Timely treatment of kidney failure in Alport patients with different mutations can prevent progression to chronic kidney disease and end-stage failure, researchers reported.
The study, “Prospective Study On The Potential Of RAAS Blockade To Halt Renal Disease In Alport Syndrome Patients With Heterozygous Mutations,” was published in the journal Pediatric Nephrology.
Alport syndrome is mainly characterized by kidney failure as a result of mutations in the COL4 family of genes, including the COL4A4, COL4A3 and COL4A5 genes. Patients with mutations in the first two genes develop the severe pattern of the disease, with end-stage renal disease, but patients with mutations in the COL4A5 gene have a large variability in the clinical course although a lifetime risk of developing severe kidney disease.
Many patients receive therapies for kidney disease, but it is not yet clear whether timely renin–angiotensin–aldosterone system (RAAS) blockade can reduce the risk of kidney failure and prevent end-stage renal disease. This system is involved in the regulation of arterial blood pressure and its restriction has been shown to benefit patients with a range of conditions, such as hypertension, stroke and and diabetic renal disease.
Researchers evaluated the long-term renal outcome of Alport patients at risk of progressive disease (chronic kidney disease stages 1–4). They analyzed data from a four-year follow-up study in patients whose information had been included in an analysis of the 2010 database of the European Alport Registry. Specifically, they analyzed information (effects of therapy, extrarenal symptoms and inheritance pattern on renal outcome) of 52 of these patients, and of 13 patients added to the registry in 2011.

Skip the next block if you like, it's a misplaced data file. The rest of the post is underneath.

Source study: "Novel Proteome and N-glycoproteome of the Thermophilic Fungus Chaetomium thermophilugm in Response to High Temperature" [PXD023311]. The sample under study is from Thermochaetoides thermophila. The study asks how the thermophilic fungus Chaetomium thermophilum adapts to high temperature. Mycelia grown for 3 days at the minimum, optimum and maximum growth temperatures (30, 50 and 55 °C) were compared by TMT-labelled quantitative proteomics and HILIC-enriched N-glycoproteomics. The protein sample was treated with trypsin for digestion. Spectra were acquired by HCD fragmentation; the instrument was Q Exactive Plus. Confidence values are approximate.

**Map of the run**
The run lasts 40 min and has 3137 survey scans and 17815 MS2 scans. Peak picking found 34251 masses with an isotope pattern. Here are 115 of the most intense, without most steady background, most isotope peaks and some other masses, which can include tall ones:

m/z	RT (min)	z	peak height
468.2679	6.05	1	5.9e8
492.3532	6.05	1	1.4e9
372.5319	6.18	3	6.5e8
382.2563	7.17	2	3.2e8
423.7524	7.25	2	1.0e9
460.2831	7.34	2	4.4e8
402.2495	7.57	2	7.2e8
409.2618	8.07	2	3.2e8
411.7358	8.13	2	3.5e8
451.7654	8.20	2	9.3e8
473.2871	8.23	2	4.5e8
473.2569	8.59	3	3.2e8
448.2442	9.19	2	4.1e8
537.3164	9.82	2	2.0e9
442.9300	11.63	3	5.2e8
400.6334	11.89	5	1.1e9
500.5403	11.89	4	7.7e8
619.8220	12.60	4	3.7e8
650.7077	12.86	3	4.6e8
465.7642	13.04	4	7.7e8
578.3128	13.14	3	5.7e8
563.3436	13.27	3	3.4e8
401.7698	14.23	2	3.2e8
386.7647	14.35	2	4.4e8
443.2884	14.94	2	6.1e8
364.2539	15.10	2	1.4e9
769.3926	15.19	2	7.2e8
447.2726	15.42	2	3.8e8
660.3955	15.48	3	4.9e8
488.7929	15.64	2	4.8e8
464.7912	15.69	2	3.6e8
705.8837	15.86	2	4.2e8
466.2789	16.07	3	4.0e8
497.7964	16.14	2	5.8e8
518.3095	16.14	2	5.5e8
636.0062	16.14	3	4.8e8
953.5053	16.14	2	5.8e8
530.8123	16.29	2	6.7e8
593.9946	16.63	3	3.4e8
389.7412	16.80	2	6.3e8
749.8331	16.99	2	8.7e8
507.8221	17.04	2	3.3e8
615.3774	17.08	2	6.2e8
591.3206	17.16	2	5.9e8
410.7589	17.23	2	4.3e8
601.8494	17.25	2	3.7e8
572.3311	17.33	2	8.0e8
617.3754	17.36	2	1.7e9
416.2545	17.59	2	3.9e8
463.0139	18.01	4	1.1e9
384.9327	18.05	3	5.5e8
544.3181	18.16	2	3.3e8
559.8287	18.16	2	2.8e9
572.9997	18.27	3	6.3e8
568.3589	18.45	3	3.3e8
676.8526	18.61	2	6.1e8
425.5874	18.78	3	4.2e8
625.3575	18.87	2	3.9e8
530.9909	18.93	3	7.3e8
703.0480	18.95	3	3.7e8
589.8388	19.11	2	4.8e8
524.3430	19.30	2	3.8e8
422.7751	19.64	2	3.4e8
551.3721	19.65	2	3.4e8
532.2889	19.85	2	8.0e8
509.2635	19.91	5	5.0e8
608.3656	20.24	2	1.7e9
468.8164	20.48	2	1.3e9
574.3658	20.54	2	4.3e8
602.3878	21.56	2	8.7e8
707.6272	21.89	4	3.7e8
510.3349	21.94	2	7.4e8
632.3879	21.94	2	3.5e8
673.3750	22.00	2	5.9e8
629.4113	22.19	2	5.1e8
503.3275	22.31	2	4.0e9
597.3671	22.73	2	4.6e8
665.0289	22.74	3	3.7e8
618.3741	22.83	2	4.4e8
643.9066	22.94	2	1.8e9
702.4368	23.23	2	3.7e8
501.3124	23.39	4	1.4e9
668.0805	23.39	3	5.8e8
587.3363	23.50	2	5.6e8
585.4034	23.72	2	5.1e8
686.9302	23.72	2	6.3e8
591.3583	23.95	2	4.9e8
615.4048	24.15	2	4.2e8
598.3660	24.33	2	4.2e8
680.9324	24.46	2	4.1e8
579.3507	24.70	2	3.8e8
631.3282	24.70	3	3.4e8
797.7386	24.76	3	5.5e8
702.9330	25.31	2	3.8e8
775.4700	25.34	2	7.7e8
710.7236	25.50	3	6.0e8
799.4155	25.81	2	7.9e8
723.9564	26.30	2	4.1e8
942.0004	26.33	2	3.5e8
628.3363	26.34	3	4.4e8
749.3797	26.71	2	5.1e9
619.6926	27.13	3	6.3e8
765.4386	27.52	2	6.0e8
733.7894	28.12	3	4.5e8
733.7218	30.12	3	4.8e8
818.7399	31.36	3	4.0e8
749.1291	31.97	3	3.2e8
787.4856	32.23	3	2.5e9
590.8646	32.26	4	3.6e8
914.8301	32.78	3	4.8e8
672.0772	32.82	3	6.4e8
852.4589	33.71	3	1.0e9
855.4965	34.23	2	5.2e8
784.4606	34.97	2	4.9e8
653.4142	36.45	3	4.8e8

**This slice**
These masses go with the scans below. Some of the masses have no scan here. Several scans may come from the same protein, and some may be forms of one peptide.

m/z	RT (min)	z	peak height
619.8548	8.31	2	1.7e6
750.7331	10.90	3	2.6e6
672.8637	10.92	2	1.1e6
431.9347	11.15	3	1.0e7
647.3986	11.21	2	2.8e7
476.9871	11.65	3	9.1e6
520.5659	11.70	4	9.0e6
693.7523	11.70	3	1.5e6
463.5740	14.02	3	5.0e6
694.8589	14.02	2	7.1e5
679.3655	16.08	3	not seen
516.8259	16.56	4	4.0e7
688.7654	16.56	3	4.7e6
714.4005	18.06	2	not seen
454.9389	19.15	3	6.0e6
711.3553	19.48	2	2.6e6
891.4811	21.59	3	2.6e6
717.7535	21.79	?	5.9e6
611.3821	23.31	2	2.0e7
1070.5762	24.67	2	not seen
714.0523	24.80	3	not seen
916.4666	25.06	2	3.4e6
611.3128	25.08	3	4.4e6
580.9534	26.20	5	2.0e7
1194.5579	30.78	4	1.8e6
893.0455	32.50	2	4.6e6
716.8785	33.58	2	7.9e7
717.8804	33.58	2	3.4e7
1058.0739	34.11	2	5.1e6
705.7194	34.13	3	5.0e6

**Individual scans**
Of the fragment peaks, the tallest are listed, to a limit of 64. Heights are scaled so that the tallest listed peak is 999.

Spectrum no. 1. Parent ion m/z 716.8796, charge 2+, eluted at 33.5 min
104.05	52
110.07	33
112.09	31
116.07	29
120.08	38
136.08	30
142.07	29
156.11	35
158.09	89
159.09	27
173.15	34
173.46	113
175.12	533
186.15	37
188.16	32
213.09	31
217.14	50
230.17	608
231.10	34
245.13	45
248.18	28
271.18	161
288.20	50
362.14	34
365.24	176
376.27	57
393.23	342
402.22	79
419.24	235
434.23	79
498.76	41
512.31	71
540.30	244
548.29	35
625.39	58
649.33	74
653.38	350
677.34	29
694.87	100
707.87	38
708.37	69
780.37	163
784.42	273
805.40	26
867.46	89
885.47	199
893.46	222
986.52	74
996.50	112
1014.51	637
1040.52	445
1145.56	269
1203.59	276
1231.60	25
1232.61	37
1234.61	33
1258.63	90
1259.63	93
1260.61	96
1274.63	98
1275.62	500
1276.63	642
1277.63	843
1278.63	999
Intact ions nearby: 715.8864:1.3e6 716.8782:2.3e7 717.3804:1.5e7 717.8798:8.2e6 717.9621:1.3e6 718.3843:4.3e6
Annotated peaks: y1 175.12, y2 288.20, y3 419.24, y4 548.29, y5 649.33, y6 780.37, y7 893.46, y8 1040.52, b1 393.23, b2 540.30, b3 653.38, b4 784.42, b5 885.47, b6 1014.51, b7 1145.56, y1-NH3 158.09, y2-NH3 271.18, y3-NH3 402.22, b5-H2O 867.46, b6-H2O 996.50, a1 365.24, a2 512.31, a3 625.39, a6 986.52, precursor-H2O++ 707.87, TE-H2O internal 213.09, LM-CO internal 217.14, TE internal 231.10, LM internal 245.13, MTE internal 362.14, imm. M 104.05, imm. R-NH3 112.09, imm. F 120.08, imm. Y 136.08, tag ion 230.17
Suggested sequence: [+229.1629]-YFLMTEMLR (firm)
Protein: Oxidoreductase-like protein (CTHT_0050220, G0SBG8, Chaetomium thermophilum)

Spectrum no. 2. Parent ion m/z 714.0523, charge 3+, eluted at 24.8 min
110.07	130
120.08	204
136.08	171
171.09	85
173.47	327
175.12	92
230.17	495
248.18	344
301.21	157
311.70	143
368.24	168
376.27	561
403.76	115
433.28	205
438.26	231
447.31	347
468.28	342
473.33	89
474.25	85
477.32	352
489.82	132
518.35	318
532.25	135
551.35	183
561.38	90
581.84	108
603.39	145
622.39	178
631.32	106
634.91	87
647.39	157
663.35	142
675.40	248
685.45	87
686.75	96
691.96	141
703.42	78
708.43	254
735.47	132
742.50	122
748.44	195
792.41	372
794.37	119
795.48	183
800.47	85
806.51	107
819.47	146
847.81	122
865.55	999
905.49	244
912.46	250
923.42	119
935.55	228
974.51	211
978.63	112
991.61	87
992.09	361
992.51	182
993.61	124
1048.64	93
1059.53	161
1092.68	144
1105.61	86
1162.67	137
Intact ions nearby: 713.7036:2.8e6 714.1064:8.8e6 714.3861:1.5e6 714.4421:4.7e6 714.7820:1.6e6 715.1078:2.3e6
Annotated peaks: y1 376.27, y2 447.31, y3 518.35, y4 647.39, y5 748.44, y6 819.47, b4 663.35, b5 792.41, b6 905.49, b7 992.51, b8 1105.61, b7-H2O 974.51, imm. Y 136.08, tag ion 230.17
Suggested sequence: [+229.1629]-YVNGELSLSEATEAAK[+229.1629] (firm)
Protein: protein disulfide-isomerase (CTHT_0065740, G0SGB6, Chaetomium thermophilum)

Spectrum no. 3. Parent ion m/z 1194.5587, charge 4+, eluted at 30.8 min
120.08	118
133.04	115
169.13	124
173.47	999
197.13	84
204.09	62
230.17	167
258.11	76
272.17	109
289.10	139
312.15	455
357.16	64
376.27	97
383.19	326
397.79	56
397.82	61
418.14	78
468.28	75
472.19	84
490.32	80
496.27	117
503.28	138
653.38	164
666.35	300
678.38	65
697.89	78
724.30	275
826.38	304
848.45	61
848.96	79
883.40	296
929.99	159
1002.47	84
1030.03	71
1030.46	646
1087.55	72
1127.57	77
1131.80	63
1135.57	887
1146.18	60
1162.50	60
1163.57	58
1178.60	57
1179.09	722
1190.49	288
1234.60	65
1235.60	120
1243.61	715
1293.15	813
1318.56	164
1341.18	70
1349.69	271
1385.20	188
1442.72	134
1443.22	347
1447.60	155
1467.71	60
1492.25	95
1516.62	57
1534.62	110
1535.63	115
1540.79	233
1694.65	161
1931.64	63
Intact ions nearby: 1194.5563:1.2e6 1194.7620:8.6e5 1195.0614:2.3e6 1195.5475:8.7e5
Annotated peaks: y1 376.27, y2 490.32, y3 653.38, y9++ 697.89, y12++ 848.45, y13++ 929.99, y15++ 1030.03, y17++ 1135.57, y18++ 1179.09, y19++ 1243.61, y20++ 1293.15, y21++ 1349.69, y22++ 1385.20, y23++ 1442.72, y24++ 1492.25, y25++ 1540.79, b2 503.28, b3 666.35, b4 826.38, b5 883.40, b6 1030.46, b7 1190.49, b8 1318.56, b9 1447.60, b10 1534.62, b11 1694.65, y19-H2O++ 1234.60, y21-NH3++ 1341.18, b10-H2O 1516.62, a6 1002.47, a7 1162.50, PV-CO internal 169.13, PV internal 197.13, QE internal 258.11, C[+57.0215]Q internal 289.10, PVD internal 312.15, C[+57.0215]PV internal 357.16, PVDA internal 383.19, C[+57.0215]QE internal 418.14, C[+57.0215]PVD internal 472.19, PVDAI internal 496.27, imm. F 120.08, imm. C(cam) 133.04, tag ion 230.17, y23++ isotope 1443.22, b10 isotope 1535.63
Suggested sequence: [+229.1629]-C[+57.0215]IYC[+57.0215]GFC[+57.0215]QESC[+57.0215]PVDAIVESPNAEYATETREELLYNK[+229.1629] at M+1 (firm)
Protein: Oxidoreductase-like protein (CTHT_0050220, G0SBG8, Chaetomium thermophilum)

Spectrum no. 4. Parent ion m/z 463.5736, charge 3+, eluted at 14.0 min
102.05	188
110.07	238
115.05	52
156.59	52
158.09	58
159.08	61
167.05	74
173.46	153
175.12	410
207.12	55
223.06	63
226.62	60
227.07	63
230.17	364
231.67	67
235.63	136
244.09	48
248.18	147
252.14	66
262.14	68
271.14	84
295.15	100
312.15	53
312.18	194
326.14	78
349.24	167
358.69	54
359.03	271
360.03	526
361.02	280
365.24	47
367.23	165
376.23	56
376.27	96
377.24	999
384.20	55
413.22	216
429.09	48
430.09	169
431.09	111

At the time of starting therapy, certain patients presented signs of kidney failure: 5.4 percent had an estimated glomerular filtration rate of less than 60 ml/min, 67.6 percent had proteinuria (protein in the urine), and 27 percent had microalbuminuria.
Most patients received angiotensin-converting enzyme inhibitors (97.1 percent), but other therapies were also included, such as angiotensin receptor antagonists (in 1 patient), dual therapy (11.8 percent of patients) and statins (8.8 percent).
In patients first included in the registry, these therapies prevented the need for dialysis. Among the newer group of patients, there was no risk of kidney failure progressing to the next disease stage after the four-year follow-up. Three patients even regressed to a lower stage during therapy.
These results showed that treatment with RAAS blockers can stop kidney disease progression in Alport patients with different mutations.
“In our patients, the average time-span from first symptom to diagnosis was more than 8 years. This delay in establishing a diagnosis (and initiating adequate therapy in a subset of patients) was unexpected and — as the disease is treatable — not acceptable from a preventive point of view,” the authors wrote. “Preventive RAAS blockade might prolong life and improve the quality of life of these patients.”
For this reason, the authors concluded that “greater alertness towards timely diagnosis and therapy has the potential to prevent progressive renal failure in most — if not all — [Alport] patients with … mutations in the causal genes.”